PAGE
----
Joan Mitchell (February 12, 1925 – October 30, 1992)   Leave a comment

When I was sick they moved me to a room with a window and suddenly through the window I saw two fir trees in a park, and the grey sky, and the beautiful grey rain, and I was so happy. It has something to do with being alive. I could see the pine trees, and I felt I could paint. If I could see them, I felt I would paint a painting.


My painting is not an allegory or a story. It is more like a poem.


I have often questioned, ”Did I do that?” on seeing a painting of mine unexpectedly in some place. It has become disconnected. Once they leave the studio, they go and it is another sort of abandonment… …


 - Sunflowers are something I feel very intensively. They look so wonderful when young and they are so moving when are dying. I don’t like fields of sunflowers. I like them alone or, of course, painted by Van Gogh.


Pop Art, Op Art, Flop Art and Slop Art… …I fall into the last two categories
Joan Mitchell


Posted March 25, 2014 by b-ray in Art

Arshile Gorky (April 15, 1904 – July 21, 1948)   Leave a comment

Sometimes I’m working on fifteen or twenty pictures at the same time. I do that because I want to – because I like to change my mind so often. The thing to do is always to keep starting to paint, never finishing painting. (1947)

The stuff of thought is the seed of the artist. Dreams form the bristles of the artist’s brush. As the eye functions as the brain’s sentry, I communicate my innermost perceptions through the art, my worldview.

You know how fussy and particular I am in painting. I am ever removing the paint and repainting the spot until I am completely exhausted.

 I don’t even like to talk about painting. It is impossible to talk about painting because I don’t know what it is. If I knew what it was I would get out a patent and then no one else would be able to paint.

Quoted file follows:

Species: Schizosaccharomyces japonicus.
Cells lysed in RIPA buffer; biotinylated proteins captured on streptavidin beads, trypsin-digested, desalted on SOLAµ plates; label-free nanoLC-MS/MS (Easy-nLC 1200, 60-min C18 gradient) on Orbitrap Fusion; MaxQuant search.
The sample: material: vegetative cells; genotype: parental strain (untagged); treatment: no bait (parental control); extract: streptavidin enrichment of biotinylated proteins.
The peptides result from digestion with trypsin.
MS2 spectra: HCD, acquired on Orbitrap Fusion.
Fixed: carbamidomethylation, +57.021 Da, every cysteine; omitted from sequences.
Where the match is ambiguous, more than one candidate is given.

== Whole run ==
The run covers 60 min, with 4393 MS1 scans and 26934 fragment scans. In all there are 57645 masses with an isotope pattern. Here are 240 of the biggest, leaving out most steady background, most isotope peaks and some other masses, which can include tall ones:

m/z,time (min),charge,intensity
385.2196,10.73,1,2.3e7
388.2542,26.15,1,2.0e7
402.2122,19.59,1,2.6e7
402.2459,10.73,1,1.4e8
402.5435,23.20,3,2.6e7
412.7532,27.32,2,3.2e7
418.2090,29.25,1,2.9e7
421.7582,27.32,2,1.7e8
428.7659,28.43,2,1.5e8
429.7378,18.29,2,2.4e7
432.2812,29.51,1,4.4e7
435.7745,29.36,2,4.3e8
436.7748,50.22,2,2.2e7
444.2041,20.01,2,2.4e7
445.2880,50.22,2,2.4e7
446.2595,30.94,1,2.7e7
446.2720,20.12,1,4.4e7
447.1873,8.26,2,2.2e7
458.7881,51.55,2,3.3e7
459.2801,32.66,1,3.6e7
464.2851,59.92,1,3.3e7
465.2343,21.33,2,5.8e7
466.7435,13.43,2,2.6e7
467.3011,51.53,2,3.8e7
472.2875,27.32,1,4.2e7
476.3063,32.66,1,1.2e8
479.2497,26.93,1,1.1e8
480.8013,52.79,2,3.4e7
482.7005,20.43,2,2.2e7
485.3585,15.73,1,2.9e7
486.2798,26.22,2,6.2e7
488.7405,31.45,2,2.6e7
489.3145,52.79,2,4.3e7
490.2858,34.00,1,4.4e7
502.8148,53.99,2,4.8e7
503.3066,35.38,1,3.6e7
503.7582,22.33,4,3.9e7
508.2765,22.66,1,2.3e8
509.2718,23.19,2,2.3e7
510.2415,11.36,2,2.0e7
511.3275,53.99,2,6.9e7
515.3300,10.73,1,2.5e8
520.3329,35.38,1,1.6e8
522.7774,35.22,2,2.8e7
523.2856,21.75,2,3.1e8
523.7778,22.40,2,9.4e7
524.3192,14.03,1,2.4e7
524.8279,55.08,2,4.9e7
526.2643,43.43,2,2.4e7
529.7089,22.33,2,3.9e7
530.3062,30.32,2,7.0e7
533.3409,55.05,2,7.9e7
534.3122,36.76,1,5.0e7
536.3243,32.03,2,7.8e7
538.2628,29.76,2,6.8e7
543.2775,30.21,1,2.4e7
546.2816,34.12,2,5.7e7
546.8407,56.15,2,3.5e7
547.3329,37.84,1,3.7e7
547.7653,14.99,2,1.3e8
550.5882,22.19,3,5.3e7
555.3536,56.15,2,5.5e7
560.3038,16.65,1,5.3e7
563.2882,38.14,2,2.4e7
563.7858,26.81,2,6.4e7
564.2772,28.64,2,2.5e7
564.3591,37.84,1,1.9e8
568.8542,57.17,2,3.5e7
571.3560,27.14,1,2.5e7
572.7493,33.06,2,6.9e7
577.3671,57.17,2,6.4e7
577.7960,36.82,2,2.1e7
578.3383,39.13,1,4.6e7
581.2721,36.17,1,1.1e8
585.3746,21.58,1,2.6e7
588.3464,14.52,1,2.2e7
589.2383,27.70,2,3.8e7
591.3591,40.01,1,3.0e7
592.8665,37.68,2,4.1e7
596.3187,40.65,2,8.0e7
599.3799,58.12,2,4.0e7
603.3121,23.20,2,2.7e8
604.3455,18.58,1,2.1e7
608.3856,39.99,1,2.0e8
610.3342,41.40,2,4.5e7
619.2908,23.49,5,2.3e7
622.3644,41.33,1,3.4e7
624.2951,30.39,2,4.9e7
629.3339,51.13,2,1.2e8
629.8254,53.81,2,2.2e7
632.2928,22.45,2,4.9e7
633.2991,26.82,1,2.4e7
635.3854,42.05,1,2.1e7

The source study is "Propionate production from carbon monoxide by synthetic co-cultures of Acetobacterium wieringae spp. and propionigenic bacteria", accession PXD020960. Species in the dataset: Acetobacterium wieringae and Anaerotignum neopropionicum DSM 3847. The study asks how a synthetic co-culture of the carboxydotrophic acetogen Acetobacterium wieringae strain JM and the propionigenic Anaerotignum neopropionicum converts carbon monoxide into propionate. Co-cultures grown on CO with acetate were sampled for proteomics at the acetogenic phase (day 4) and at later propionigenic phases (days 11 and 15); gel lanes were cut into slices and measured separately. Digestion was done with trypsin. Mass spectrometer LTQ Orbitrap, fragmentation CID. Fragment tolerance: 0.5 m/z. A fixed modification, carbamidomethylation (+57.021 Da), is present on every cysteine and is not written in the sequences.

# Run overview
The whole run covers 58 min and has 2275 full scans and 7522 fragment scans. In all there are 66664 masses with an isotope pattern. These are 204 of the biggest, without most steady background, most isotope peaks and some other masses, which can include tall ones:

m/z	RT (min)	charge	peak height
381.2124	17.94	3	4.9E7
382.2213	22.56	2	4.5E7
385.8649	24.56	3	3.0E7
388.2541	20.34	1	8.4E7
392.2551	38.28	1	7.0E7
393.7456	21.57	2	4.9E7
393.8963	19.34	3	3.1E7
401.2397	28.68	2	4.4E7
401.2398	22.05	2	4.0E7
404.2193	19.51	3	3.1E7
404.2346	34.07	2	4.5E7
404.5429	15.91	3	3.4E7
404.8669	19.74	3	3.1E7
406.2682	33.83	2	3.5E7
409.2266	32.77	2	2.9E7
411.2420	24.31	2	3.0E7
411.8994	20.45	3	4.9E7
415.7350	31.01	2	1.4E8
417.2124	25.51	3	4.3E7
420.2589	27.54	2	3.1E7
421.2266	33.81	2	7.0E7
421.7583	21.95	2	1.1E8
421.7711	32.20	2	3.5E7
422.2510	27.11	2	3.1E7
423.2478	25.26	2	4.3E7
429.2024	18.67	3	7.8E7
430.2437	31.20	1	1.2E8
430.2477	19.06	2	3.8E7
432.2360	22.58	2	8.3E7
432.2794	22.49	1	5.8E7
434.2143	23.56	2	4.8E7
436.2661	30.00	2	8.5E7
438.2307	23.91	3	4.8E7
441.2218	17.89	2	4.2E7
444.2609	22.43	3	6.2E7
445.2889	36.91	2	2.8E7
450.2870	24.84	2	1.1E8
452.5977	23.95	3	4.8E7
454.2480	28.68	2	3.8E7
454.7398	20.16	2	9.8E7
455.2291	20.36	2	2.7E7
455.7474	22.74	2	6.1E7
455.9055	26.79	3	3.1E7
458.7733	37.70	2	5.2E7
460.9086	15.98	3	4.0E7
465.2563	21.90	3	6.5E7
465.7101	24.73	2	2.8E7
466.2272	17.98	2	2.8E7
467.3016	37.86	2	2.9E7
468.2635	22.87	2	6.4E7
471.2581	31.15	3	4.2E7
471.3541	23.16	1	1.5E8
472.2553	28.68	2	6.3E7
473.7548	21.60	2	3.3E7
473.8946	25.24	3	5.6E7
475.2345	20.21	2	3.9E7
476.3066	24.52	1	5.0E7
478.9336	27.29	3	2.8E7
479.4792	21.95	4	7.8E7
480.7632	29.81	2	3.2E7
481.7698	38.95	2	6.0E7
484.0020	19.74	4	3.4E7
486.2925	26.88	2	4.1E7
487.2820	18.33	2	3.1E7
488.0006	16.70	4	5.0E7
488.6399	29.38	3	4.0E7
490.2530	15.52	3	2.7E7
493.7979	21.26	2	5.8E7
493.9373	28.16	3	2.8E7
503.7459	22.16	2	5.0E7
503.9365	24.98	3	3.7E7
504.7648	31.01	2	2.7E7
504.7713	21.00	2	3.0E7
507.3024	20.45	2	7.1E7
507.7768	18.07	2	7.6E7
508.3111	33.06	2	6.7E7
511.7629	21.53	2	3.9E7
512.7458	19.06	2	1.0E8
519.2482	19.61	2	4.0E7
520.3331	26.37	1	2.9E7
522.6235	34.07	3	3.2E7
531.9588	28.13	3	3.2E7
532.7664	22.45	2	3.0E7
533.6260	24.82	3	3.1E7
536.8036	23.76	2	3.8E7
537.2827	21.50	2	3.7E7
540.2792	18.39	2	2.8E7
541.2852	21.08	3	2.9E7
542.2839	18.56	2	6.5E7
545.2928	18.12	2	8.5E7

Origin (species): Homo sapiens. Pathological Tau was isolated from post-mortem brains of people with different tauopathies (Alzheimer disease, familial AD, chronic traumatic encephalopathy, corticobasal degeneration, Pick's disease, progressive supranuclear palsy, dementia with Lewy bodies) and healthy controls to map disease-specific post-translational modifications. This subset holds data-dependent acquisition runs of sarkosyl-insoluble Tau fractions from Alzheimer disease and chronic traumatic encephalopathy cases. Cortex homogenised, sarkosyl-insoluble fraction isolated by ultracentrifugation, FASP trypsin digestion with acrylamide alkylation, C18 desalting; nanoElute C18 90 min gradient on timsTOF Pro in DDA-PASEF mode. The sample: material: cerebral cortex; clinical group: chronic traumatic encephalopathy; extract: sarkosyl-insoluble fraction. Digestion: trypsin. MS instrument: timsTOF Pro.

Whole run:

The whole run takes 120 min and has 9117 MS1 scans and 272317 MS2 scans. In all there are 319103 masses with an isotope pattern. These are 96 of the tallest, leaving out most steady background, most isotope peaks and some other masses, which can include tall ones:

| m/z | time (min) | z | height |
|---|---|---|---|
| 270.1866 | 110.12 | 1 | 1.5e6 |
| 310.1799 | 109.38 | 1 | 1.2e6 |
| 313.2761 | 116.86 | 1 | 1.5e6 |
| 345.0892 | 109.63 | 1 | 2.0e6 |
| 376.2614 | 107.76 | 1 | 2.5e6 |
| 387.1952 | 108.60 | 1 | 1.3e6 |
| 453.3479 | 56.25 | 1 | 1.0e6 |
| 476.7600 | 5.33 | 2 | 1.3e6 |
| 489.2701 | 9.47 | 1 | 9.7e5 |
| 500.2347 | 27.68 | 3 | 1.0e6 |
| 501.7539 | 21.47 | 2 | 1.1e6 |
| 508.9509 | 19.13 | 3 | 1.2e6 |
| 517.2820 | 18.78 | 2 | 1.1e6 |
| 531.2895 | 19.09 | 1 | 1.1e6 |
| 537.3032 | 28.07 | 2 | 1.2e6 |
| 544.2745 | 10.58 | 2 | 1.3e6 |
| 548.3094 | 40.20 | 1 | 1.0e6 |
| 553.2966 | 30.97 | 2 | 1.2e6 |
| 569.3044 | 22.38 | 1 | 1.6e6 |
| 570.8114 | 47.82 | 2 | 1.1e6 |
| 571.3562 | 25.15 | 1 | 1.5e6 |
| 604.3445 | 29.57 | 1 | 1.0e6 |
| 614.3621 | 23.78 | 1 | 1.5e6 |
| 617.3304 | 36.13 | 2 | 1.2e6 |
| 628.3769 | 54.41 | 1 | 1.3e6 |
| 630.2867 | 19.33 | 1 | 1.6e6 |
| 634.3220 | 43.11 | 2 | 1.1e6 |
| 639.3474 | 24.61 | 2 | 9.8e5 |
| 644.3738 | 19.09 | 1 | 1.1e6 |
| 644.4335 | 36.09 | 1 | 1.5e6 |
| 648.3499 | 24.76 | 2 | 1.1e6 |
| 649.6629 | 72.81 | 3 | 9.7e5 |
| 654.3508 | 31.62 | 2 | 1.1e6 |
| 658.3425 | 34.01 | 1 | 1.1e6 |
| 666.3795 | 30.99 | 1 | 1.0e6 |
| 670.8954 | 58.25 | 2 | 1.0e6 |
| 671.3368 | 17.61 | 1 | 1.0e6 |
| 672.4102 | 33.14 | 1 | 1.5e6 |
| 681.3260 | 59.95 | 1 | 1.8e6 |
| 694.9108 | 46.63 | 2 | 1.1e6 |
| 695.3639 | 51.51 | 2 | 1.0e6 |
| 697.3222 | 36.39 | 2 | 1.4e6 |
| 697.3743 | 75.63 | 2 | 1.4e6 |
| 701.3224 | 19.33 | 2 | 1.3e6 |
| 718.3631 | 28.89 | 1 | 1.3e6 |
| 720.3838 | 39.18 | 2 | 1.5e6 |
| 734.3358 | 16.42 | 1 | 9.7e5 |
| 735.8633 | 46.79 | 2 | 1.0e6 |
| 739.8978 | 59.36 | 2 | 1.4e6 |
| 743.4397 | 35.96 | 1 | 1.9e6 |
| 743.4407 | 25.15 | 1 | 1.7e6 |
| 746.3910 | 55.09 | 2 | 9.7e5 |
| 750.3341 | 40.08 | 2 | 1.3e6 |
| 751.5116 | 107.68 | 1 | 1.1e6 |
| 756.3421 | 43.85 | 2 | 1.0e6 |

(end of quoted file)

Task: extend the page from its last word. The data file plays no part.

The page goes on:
“Abstraction allows man to see with his mind what he cannot see physically with his eyes.”

― Arshile Gorky (April 15, 1904 – July 21, 1948)

Arshile Gorky3






Image 11

Posted March 25, 2014 by b-ray in Art

“A Light Journey” at Denver International Airport Art Gallery   Leave a comment

Lumonics DIA Window Card 100dpi_web

We are happy to announce that Dorothy Tanner’s installation, “A Light Journey,” at the Denver International Airport Art Gallery is now open to the public. The exhibit also includes luminal wall sculptures by Dorothy’s late husband, Mel (1925-1993). Dorothy T. and Marc Billard created the music for the exhibition. You can visit the Northwest section of The West Terminal (Level 5) without going through security and it will be open 24/7. Big thank you to Tim Vacca, the Exhibitions Coordinator of the Art and Culture Program, for all of his assistance and for the fantastic graphics he created to accompany the artworks.




Written by Justin Burns, Aviation World

Dorothy Tanner’s “A Light Journey” was just featured in the Feb. 2014 newsletter of the Denver International Airport.

The journey in the exhibition title perhaps refers more to the artists’ sojourn through the creative process than to an excursion of light itself. After all, light travels at a speed of 186,282 miles per second, so light from these sculptures reaches viewers’ eyes in less than a nanosecond.

Or maybe the title comments on the journey that viewers take as they move from one light sculpture to another and experience the pieces visually and perhaps viscerally and intellectually.